A Surveillance: Review of Quynh Lam’s “I Am Not a Spy”

“I Am Not a Spy” performance. Courtesy of the artist.

I Am Not a Spy is a claustrophobic performance. The audience is locked out of the gallery but can watch her either through the windows onto the street or on CCTV writing ‘I am not a spy’ on the black surfaces of the art space hundreds of times in chalk and white paint. The performance is nearly three hours in length.

Those who gathered early along the sidewalk in front of the gallery are met with a sign propped up against the door which reads:

Do not proceed beyond this point
the subject is being detained and

Behind this warning was a door with a large glass pane which otherwise would have led into the gallery. Instead there was an old-fashioned television monitor displaying four nearly simultaneous channels of night vision footage of Quynh Lam inside the gallery in real time. She sits in the middle of the room. All of the surfaces are entirely black, lit by ceiling-mounted bulbs, unshielded and unfiltered. There is a ladder in one corner. She stands and moves about the room. She searches the space. She feels the walls, the corners, looking for egress. It’s a pantomime of imprisonment.

“I Am Not a Spy” performance. Courtesy of the artist.

Lam, who was living in Tennessee at the time, was visiting Boston and stayed at the home of a friend of a friend. Inexplicably, her Boston host accused her of being a spy over the course of three days. On the morning of the third day she awoke and found herself locked in her room. For more than 12 hours she remained locked in. She wrote 44 pages longhand in a notebook she found there. She wrote out a sort of self-defense against his charges, but more importantly it was a record of her existence in Boston, at this house, for a specific duration. She would eventually be let out, though not by her host, but by his friend who, for his own reasons—among them presumably deflecting attention away from her host’s erratic and disturbing behavior—tried his best to pretend nothing strange or worrisome had indeed occurred. She politely excused herself as soon as she could. She spent the rest of her trip staying with friends in another part of the city before returning to Tennessee.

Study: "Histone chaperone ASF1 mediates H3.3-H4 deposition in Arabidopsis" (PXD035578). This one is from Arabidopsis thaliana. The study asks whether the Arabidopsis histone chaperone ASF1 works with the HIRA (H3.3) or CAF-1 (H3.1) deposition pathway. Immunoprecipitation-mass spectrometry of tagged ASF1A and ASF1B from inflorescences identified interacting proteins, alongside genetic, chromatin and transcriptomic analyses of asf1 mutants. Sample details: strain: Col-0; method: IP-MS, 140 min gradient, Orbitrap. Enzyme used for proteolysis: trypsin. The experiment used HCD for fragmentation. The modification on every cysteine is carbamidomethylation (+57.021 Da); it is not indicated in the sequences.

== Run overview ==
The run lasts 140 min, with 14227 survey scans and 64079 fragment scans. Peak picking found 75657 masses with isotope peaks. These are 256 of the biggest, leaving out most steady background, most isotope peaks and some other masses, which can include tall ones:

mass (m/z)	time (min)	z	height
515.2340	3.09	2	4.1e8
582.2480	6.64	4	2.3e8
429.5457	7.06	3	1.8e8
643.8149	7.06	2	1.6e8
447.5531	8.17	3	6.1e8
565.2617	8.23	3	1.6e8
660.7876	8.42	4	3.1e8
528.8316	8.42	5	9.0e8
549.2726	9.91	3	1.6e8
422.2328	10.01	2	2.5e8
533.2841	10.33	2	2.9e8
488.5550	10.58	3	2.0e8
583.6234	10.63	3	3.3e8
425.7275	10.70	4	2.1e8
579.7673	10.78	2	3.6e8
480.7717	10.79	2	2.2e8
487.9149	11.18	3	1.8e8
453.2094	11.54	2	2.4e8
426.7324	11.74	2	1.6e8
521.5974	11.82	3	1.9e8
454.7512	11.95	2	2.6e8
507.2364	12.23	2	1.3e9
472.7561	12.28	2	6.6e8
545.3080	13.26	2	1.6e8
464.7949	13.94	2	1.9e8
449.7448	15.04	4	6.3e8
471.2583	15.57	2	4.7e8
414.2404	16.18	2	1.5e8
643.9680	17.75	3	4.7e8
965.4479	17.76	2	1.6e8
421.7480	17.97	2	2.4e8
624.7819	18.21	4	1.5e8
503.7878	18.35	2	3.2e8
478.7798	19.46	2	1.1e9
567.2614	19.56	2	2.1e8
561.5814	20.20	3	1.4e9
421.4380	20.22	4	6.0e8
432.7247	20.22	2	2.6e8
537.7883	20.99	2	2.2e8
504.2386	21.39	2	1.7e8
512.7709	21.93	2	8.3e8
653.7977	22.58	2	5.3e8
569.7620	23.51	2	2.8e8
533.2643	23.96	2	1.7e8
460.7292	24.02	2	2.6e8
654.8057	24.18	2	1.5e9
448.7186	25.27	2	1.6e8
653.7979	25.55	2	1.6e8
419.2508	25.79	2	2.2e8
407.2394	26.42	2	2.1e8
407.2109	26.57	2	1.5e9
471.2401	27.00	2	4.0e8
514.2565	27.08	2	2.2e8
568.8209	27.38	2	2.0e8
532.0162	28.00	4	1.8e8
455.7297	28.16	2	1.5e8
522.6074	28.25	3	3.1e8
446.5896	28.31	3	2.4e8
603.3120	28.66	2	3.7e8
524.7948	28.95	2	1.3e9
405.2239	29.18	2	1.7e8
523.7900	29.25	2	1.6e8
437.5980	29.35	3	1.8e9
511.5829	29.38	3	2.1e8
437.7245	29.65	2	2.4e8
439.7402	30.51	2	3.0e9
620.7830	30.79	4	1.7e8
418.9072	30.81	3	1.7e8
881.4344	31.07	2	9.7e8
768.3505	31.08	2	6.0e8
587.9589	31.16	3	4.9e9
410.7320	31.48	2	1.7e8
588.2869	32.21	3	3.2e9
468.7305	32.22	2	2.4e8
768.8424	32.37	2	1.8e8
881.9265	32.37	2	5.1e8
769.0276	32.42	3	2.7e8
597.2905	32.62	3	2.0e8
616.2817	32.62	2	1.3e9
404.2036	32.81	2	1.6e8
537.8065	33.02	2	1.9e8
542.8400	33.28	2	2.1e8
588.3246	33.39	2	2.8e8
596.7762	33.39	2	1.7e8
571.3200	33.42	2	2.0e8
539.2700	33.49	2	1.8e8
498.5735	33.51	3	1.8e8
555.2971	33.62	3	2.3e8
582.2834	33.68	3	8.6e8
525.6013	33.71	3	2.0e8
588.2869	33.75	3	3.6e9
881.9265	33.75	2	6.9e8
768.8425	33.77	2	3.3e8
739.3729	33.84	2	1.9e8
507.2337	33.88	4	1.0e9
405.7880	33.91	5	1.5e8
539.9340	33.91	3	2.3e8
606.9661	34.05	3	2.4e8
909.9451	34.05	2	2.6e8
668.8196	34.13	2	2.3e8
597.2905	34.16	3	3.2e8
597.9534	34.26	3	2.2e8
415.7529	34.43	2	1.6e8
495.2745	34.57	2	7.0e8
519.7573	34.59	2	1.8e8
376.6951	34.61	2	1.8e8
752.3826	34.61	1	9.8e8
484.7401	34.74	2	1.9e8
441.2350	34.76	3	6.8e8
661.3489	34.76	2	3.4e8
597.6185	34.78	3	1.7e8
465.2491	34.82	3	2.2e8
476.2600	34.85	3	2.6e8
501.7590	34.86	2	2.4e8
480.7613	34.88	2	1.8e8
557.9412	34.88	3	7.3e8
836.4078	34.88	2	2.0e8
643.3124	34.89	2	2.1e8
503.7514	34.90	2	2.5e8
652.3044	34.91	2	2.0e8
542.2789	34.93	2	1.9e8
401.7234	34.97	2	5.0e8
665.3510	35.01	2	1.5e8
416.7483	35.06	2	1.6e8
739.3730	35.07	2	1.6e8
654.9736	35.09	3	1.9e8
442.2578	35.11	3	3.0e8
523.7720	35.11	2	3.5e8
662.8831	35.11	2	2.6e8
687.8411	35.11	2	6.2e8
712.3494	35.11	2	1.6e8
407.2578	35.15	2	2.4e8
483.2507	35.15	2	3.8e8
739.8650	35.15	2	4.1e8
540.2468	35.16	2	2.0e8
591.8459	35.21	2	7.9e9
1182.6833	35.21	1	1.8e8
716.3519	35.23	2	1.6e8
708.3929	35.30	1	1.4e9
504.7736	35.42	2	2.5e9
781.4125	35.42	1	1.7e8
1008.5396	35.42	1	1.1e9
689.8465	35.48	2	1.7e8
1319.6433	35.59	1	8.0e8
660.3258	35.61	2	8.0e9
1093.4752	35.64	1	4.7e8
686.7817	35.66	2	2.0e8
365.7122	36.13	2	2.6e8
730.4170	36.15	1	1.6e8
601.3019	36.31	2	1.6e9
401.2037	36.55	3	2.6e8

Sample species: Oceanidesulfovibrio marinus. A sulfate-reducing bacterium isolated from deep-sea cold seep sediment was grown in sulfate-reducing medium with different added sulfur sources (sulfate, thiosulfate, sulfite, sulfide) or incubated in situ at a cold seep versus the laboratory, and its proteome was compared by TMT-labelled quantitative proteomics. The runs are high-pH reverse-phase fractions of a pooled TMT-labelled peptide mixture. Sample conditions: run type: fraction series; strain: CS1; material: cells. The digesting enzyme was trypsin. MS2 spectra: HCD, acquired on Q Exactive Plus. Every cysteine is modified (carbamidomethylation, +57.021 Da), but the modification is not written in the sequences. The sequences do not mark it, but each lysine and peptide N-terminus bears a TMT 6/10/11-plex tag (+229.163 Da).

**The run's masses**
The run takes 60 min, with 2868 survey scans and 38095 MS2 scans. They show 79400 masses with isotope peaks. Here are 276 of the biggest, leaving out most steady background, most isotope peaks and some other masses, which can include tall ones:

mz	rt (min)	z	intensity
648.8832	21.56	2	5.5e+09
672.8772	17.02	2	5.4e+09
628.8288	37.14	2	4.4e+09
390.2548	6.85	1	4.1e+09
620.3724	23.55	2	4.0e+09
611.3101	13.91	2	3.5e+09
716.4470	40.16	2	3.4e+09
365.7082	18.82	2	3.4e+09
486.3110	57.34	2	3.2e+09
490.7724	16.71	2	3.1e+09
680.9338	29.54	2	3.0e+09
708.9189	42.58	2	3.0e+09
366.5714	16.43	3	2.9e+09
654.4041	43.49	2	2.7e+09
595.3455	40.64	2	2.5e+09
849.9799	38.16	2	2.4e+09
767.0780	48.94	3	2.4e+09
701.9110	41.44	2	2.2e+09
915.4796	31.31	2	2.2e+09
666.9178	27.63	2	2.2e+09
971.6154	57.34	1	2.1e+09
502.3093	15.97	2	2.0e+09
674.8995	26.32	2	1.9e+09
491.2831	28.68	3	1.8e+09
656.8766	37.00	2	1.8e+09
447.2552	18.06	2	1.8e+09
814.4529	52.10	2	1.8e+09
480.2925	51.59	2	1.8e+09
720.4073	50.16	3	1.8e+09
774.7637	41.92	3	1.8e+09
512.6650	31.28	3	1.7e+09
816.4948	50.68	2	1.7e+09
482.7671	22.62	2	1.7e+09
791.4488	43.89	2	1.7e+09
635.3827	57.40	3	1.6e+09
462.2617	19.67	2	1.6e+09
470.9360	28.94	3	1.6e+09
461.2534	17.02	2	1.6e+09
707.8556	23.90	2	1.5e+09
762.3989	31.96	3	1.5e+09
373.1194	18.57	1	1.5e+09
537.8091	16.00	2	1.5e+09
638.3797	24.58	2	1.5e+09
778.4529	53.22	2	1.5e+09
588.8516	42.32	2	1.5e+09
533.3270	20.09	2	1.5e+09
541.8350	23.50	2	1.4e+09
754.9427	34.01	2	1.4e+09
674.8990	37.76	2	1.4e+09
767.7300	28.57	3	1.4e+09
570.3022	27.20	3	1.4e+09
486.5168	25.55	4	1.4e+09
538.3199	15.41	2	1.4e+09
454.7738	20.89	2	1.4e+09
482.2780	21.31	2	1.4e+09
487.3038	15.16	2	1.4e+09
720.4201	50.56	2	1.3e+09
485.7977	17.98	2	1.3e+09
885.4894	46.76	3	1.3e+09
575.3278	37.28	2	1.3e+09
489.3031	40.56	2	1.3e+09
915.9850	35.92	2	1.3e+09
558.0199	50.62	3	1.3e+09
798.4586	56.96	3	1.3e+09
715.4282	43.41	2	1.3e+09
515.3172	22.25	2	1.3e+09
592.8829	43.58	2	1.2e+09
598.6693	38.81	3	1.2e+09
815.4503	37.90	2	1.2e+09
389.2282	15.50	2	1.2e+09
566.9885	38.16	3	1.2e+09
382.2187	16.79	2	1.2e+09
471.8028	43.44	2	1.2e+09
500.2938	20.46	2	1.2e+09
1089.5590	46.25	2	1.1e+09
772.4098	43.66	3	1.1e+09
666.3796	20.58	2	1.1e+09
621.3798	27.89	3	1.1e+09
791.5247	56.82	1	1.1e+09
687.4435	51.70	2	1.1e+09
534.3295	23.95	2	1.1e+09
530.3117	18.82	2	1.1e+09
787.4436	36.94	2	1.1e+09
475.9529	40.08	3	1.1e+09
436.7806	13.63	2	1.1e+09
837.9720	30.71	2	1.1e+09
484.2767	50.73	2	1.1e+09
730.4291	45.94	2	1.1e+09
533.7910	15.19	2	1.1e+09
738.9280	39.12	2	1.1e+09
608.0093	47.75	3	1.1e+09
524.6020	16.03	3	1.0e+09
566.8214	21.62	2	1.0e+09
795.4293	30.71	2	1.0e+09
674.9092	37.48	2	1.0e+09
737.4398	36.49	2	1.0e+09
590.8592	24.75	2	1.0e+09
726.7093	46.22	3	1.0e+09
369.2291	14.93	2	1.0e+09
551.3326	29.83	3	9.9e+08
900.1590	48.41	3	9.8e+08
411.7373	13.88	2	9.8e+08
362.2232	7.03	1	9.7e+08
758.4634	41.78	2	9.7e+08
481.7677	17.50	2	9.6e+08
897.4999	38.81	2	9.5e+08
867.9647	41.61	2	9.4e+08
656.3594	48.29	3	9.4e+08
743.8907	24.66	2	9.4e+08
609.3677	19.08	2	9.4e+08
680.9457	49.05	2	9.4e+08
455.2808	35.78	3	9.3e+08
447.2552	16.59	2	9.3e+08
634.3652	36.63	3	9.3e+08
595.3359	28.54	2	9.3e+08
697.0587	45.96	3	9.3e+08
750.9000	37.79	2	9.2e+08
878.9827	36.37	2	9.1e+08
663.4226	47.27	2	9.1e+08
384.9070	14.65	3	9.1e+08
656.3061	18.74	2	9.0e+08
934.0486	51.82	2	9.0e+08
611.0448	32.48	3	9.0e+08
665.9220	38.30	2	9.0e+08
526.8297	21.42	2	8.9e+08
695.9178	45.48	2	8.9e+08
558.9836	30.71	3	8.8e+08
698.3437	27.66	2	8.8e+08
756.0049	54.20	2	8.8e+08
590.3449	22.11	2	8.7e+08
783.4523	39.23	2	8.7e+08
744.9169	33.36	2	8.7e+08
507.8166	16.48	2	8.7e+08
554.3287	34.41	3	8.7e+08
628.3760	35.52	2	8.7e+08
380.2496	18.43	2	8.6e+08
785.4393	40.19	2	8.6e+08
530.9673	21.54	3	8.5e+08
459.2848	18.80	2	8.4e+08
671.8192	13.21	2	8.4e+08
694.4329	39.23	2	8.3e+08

Given the backstory, this preamble provides a feminist interpretation ready to hand. After all, it was a man who felt entitled to incessantly question her, refuse to accept her answers, and subsequently confine her to her quarters without consent. In the work Quynh Lam externalizes the part of the ordeal she had the power to control during her confinement: writing the account of herself in the notebook she found in the room. And like so many woman artists, Quynh Lam, as performer, is playing the part of a woman hemmed in and forced to justify herself, absent any grounds for suspicion, and reassure her captor. This theme is indeed present and underscores without dominating the personal contingencies intrinsic to I Am Not a Spy; for Quynh is the woman who was actually locked in an unfamiliar room by a particular man she believed to be a friend. Orthogonal to the issues of gender are the complicated dynamics of nationality and ethnicity. Her host, an American, was also a first-generation son of Vietnamese immigrants. One wonders to what extent Lam’s identity as a Vietnamese woman in America might have played in her host’s accusation. Postwar residual intra-ethnic suspicions? Inter-cultural misalignment? Some of both, perhaps, as well as whatever personal troubles intensified these signals to a paranoiac pitch.

After a few minutes she walks to the back wall opposite the street-facing windows. There she writes in large chalk letters ‘I am not a spy’ for the first time. She repeats this on the same wall, spreading out from this initial proclamation like so many eddies and vortices spinning out from a churning whirlpool. This is all happening in the left hand frame while in the right time is sped up and we see a blank wall and slight shadows flicker across it.

Viewers peering into “I Am Not a Spy” performance. Courtesy of the artist.